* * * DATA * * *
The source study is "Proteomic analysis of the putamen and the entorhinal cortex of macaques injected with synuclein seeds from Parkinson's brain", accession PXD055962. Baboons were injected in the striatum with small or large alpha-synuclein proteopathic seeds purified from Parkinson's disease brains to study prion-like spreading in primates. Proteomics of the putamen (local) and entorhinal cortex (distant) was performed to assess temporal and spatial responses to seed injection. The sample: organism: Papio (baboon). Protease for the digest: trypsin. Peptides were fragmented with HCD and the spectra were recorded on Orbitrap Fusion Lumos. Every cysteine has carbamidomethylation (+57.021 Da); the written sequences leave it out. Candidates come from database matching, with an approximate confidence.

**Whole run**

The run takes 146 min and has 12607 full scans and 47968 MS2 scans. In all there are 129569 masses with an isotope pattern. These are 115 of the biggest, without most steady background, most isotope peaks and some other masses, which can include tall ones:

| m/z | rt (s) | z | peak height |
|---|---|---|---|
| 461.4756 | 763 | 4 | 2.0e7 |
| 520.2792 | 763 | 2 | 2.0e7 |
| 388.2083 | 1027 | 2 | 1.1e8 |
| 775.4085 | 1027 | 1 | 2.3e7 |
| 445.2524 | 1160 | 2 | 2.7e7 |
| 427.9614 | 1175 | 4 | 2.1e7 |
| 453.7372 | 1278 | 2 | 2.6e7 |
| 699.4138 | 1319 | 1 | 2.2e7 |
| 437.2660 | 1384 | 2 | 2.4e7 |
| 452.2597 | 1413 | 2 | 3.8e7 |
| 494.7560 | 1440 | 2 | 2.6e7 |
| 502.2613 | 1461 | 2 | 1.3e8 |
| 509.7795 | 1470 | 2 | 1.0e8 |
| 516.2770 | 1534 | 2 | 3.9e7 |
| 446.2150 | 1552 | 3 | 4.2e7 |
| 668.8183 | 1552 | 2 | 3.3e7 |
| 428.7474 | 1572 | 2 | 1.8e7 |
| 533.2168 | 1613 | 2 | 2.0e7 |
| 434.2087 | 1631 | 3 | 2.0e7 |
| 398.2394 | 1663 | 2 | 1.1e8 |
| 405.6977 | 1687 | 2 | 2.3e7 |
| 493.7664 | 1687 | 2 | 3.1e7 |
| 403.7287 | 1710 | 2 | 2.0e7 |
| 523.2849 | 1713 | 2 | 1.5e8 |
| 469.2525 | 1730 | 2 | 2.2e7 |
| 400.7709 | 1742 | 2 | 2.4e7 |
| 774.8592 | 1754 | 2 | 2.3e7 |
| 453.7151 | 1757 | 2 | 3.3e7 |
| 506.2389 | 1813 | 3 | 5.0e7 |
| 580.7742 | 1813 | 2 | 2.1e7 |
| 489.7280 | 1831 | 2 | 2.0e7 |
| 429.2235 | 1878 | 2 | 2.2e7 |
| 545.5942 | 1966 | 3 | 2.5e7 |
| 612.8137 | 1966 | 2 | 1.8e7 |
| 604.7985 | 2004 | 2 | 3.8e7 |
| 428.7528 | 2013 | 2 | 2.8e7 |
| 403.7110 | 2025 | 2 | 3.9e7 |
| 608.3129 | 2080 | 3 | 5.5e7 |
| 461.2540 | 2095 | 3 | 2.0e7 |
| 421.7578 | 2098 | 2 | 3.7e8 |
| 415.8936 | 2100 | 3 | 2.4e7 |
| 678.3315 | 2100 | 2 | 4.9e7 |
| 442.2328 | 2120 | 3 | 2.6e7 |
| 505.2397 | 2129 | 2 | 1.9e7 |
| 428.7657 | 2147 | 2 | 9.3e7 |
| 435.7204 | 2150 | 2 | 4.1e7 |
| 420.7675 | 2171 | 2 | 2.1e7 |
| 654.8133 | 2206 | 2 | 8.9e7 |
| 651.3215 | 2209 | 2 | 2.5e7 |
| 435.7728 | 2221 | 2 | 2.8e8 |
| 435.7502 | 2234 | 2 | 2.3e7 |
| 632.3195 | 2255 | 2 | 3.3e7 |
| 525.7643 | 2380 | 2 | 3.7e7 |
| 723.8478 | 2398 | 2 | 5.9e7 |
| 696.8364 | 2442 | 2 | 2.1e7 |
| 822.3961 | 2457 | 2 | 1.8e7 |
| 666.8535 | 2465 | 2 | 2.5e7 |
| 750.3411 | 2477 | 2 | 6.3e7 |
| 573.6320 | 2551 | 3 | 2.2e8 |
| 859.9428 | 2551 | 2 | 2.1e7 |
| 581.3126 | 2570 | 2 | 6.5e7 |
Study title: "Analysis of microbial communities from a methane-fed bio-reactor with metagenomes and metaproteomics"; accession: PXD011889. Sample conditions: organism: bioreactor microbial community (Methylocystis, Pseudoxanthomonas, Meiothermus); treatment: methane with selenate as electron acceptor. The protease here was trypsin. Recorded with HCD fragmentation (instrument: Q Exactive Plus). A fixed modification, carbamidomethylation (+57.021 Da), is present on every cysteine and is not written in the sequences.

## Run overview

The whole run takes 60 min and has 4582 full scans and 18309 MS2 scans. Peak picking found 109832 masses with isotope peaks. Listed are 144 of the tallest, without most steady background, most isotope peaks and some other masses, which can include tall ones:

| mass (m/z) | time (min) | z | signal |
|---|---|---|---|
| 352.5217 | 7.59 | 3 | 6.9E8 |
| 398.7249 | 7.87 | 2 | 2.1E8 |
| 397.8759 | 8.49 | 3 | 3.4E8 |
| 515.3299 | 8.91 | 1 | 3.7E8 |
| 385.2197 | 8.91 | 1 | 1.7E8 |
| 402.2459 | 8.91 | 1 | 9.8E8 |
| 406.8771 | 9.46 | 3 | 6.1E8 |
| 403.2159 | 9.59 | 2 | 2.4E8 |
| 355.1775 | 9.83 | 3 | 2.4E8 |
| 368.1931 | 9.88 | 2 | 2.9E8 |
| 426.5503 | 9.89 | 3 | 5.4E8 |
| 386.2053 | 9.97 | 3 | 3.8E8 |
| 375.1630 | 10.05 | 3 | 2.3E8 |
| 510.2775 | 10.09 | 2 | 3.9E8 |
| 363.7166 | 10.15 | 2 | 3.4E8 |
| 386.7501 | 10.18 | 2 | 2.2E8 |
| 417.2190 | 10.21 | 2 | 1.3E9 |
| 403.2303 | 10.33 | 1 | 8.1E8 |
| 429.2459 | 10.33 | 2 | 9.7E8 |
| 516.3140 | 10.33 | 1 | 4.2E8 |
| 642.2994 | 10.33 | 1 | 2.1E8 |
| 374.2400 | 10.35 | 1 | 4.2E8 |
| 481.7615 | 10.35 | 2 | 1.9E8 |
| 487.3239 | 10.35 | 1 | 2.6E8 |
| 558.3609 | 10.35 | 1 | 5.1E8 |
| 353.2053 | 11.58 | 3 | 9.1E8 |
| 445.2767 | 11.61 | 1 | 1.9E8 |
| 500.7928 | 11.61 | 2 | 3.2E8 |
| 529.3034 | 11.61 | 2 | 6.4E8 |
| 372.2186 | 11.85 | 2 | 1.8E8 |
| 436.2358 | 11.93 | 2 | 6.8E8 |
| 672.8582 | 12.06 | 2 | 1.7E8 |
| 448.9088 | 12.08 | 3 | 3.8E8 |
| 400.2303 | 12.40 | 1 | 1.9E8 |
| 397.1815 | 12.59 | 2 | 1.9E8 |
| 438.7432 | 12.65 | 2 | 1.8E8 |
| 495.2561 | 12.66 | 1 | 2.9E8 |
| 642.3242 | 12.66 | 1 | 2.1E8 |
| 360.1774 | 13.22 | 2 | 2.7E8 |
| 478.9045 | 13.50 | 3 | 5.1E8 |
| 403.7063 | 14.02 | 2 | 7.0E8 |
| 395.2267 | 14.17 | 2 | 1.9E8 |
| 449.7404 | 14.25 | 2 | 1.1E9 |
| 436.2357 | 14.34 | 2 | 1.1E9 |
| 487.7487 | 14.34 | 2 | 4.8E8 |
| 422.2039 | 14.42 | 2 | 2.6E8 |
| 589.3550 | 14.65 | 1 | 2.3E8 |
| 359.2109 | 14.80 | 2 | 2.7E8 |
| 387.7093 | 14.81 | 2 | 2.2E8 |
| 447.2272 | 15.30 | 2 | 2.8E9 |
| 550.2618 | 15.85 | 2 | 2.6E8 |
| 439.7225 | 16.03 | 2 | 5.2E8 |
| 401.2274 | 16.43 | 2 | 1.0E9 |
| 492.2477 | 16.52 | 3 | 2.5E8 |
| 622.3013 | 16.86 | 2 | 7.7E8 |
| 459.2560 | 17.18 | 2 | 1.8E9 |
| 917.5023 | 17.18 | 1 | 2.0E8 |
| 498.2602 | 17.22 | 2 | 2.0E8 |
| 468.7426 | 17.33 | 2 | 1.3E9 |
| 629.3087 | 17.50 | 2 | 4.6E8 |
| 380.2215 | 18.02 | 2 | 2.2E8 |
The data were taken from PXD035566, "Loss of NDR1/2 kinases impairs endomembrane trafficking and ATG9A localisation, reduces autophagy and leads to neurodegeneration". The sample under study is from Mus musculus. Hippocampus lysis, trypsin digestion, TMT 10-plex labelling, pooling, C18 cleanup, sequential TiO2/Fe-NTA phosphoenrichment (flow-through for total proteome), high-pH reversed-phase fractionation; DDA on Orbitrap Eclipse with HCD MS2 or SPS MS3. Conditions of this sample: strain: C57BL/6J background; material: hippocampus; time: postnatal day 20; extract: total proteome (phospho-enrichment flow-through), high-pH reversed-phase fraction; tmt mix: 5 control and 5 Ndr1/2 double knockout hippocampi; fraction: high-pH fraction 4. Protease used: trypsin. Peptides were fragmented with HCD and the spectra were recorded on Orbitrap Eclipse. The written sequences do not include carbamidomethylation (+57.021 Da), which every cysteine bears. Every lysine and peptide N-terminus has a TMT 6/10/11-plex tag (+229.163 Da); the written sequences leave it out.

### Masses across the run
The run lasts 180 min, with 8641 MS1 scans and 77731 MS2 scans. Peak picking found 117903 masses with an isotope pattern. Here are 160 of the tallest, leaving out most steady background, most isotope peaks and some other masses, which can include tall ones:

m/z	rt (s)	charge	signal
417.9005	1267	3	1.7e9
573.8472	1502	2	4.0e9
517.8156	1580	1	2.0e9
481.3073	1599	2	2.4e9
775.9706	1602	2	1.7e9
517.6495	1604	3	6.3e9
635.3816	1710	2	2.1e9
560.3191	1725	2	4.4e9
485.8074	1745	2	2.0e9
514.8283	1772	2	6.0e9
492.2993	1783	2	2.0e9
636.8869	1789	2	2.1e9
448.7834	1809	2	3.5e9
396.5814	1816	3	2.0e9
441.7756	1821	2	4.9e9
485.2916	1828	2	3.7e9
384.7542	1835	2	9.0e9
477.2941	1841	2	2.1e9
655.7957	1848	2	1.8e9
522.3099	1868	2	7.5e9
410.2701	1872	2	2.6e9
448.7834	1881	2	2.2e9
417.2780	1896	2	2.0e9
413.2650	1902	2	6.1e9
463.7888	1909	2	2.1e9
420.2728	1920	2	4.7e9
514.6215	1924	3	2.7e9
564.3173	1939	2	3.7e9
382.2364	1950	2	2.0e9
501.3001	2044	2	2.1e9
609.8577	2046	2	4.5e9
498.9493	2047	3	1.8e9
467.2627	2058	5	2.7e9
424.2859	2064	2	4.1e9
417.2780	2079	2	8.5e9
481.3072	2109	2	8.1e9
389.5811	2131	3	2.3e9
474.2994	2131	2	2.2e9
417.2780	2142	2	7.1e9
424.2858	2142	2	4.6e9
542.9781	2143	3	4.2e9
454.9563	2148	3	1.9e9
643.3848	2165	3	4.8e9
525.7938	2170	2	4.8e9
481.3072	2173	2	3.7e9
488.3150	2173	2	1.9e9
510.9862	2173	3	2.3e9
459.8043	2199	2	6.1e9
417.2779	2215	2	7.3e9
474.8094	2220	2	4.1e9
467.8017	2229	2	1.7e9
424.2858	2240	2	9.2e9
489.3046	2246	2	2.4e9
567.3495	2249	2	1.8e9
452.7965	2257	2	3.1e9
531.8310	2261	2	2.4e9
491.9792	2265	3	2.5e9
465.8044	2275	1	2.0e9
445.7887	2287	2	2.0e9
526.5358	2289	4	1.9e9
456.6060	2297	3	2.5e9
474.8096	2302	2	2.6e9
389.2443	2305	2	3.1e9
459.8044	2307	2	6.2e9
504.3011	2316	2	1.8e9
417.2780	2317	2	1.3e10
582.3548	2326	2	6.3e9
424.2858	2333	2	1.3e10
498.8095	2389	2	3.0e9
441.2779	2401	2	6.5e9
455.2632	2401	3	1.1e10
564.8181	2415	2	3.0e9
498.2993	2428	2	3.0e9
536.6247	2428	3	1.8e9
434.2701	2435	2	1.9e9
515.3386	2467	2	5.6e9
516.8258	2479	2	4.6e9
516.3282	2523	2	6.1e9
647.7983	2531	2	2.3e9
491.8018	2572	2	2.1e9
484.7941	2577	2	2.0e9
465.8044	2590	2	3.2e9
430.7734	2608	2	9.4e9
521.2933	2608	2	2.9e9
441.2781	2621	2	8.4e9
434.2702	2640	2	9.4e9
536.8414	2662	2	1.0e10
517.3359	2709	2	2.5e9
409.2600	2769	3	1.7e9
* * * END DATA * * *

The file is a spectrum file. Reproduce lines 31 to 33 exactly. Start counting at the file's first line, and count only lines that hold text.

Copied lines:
| 400.7709 | 1742 | 2 | 2.4e7 |
| 774.8592 | 1754 | 2 | 2.3e7 |
| 453.7151 | 1757 | 2 | 3.3e7 |